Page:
General Sederholm’s scale model collection exhibited in the early 20th century. Photo: Helsinki University Museum.

The models that were displayed in the Main Building have already been catalogued in the University Museum collections, as have the old photographs and archive material. Examine the model collection on Finna.

Anna Luhtala, Curator


Sederholm’s scale model building collection, archive material, Helsinki University Museum

Sederholm, Carl Robert. Suomalaiset kenraalit ja amiraalit Venäjän sotavoimissa 1809–1917 (‘Finnish generals and admirals in Russian armed forces 1809–1917’), online publication. Studia Biographica 7. Helsinki: Suomalaisen Kirjallisuuden Seura (Finnish Literature Society) 2006 – (accessed 12 August 2019) Permanent identifier of the publication: URN:NBN:fi-fe2018111948426; permanent identifier of the article:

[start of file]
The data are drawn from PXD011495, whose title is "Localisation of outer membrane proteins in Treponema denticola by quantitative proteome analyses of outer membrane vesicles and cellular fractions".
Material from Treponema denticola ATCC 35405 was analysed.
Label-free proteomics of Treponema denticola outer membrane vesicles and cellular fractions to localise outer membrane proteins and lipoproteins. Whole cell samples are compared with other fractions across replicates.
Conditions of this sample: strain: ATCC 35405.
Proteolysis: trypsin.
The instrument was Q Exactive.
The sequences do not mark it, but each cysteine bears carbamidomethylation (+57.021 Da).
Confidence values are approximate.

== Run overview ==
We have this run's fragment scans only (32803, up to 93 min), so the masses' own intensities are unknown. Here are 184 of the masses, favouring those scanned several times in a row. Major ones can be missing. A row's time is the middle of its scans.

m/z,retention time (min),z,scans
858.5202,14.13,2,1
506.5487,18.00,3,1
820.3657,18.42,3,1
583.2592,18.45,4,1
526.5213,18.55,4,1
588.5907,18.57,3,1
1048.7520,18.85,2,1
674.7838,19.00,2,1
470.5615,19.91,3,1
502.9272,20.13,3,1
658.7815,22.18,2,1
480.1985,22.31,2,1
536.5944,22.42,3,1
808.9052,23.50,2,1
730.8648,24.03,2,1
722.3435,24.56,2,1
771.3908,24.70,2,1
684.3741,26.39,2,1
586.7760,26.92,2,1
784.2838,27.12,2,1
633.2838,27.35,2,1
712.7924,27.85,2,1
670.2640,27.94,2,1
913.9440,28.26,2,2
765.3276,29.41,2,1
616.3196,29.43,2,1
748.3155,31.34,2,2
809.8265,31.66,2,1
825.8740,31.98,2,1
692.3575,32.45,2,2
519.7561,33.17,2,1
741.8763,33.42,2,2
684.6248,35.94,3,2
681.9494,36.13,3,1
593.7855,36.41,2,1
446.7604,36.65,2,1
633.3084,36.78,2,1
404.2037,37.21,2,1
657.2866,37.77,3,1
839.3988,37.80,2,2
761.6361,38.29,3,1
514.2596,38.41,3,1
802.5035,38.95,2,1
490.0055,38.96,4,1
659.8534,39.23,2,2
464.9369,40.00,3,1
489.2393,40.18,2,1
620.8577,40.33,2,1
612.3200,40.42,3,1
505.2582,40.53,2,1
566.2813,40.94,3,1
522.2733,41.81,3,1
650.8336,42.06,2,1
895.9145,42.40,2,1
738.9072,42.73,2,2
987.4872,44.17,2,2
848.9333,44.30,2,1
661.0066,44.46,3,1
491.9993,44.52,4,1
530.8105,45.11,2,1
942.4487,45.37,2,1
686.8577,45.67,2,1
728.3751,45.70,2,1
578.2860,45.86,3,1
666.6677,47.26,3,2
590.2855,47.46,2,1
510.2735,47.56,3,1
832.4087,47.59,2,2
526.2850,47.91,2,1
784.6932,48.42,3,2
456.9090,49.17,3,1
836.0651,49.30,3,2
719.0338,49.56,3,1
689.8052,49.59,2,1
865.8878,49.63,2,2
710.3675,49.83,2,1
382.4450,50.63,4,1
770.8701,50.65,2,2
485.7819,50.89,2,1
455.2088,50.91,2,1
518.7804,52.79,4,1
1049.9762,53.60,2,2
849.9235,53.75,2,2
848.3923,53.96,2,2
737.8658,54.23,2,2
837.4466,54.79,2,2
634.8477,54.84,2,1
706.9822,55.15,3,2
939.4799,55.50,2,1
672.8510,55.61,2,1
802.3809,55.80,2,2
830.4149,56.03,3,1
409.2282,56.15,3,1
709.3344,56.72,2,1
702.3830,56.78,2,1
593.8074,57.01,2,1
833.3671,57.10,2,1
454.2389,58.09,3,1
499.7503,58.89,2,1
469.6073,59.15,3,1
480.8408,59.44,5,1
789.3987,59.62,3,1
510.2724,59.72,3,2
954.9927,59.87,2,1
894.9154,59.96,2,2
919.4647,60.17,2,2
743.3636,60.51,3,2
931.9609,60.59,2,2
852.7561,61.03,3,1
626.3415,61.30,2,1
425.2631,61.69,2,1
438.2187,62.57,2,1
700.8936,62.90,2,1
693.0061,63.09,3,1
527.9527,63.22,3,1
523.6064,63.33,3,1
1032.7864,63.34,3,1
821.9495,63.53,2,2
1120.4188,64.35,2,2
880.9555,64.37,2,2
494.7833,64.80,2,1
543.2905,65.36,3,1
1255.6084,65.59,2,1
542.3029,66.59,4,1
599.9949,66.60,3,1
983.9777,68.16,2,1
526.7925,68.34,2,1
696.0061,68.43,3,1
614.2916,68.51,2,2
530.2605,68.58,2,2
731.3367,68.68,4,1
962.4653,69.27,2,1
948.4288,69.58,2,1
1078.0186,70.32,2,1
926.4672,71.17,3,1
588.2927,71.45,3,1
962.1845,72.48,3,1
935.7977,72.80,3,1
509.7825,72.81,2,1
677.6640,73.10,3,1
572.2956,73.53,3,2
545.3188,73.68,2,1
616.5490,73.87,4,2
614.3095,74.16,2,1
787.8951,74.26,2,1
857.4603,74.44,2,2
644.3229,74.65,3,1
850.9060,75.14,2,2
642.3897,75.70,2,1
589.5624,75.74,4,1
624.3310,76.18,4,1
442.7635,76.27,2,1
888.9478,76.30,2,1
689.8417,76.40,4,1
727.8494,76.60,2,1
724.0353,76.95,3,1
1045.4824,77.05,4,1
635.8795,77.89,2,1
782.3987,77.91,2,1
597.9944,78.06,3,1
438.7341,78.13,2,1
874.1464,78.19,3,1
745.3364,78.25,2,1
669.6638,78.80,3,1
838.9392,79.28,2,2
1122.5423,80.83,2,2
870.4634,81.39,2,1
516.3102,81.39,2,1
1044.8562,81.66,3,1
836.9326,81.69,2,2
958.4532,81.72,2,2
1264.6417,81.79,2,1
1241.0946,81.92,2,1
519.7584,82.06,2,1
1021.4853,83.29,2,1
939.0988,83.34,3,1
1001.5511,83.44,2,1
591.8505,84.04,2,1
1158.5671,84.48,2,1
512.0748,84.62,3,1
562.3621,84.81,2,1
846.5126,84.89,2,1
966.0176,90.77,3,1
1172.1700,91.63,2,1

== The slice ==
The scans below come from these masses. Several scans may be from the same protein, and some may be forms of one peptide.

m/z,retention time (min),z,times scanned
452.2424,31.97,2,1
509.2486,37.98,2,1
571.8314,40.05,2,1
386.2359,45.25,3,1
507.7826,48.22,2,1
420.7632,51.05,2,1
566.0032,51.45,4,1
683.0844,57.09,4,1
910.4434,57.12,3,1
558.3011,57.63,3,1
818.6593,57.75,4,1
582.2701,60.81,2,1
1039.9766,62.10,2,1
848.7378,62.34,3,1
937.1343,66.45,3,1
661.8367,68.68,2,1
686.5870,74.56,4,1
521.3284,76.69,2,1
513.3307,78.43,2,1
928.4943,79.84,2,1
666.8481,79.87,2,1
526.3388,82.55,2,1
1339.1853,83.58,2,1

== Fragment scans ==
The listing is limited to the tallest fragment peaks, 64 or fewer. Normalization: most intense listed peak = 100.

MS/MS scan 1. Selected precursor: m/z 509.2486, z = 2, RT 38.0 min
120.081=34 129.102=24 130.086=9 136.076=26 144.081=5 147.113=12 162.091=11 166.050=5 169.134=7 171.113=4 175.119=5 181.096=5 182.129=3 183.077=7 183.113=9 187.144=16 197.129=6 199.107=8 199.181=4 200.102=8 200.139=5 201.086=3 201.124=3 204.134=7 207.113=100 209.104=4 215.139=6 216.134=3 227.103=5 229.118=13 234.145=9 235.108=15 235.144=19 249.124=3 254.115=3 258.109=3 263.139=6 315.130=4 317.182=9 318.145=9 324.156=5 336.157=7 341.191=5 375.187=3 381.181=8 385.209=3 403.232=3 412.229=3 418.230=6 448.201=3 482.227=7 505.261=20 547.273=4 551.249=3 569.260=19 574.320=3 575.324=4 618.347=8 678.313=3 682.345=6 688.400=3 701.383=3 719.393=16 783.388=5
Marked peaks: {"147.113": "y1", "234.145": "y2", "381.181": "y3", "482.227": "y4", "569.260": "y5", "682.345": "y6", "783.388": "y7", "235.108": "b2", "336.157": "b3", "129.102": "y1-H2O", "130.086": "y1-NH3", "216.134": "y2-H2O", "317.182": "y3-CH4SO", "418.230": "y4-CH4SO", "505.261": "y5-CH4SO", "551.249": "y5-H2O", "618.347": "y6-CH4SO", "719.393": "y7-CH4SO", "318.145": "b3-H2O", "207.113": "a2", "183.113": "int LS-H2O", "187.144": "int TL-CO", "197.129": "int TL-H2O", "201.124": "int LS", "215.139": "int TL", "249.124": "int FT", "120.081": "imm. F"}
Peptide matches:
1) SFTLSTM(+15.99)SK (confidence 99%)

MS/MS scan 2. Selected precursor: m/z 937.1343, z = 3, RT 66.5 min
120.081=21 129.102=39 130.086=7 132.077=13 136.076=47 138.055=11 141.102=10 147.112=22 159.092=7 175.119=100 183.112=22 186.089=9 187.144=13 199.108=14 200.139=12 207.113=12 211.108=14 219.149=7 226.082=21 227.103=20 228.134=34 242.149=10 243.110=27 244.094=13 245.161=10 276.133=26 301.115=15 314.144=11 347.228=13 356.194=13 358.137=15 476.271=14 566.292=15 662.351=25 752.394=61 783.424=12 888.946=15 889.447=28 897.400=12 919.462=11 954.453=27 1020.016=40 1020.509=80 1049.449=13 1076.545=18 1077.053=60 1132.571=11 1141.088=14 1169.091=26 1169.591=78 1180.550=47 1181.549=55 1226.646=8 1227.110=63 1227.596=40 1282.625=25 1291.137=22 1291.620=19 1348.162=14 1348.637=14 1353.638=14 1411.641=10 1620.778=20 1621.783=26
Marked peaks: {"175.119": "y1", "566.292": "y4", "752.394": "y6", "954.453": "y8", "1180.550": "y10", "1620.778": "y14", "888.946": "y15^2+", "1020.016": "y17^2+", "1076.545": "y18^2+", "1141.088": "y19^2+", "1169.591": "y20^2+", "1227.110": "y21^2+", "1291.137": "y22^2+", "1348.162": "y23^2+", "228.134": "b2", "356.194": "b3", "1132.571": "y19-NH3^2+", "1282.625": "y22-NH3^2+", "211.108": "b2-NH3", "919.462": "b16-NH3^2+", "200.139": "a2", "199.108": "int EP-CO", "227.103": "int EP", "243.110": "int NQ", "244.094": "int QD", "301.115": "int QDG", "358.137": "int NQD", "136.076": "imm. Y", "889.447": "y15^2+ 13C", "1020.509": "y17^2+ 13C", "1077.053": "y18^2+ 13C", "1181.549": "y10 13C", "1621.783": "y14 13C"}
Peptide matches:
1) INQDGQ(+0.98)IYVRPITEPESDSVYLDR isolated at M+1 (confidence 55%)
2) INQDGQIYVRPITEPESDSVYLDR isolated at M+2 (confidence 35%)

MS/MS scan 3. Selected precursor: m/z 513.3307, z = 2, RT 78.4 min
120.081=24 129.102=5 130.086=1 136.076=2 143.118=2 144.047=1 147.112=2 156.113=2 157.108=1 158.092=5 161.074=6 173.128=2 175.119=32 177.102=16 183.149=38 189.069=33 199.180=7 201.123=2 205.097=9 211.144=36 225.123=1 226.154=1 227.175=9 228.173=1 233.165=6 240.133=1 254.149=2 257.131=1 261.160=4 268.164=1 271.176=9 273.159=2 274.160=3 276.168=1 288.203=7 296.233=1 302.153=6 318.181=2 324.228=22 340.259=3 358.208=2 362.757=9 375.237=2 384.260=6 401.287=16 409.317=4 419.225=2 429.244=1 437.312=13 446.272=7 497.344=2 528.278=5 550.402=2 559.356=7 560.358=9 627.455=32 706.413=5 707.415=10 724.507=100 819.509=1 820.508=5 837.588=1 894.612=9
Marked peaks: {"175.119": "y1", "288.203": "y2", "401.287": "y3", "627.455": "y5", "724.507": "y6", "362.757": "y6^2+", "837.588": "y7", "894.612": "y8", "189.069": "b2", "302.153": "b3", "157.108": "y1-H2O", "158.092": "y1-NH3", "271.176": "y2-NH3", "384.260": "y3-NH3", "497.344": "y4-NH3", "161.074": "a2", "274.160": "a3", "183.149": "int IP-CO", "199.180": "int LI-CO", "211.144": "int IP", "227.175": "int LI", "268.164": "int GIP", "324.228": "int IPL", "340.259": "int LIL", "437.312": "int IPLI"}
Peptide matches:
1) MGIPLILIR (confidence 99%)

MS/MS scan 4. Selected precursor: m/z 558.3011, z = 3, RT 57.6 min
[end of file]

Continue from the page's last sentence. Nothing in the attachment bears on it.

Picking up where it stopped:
The “pear” that survived the Great Fire of Turku

Some physics instruments can be quite captivating due to, for instance, their peculiar shape or material. Take this pear-shaped object known as Nicholson’s hydrometer, for example. With the anniversary of the Great Fire of Turku of 1827 taking place on 4 September, we decided to select as the object of the month one of the treasures that survived the blaze and now features in our collection. What is this pear-shaped, streamlined, metallic object known variously as an areometer, a gravimeter, a densimeter and a hydrometer? The names tell us very little about the object itself, so let’s find out more.

Nicholson’s hydrometer, a device for measuring specific gravity.
Nicholson’s hydrometer, a device for measuring specific gravity, 1814. Helsinki University Museum.

A distinctive hydrometer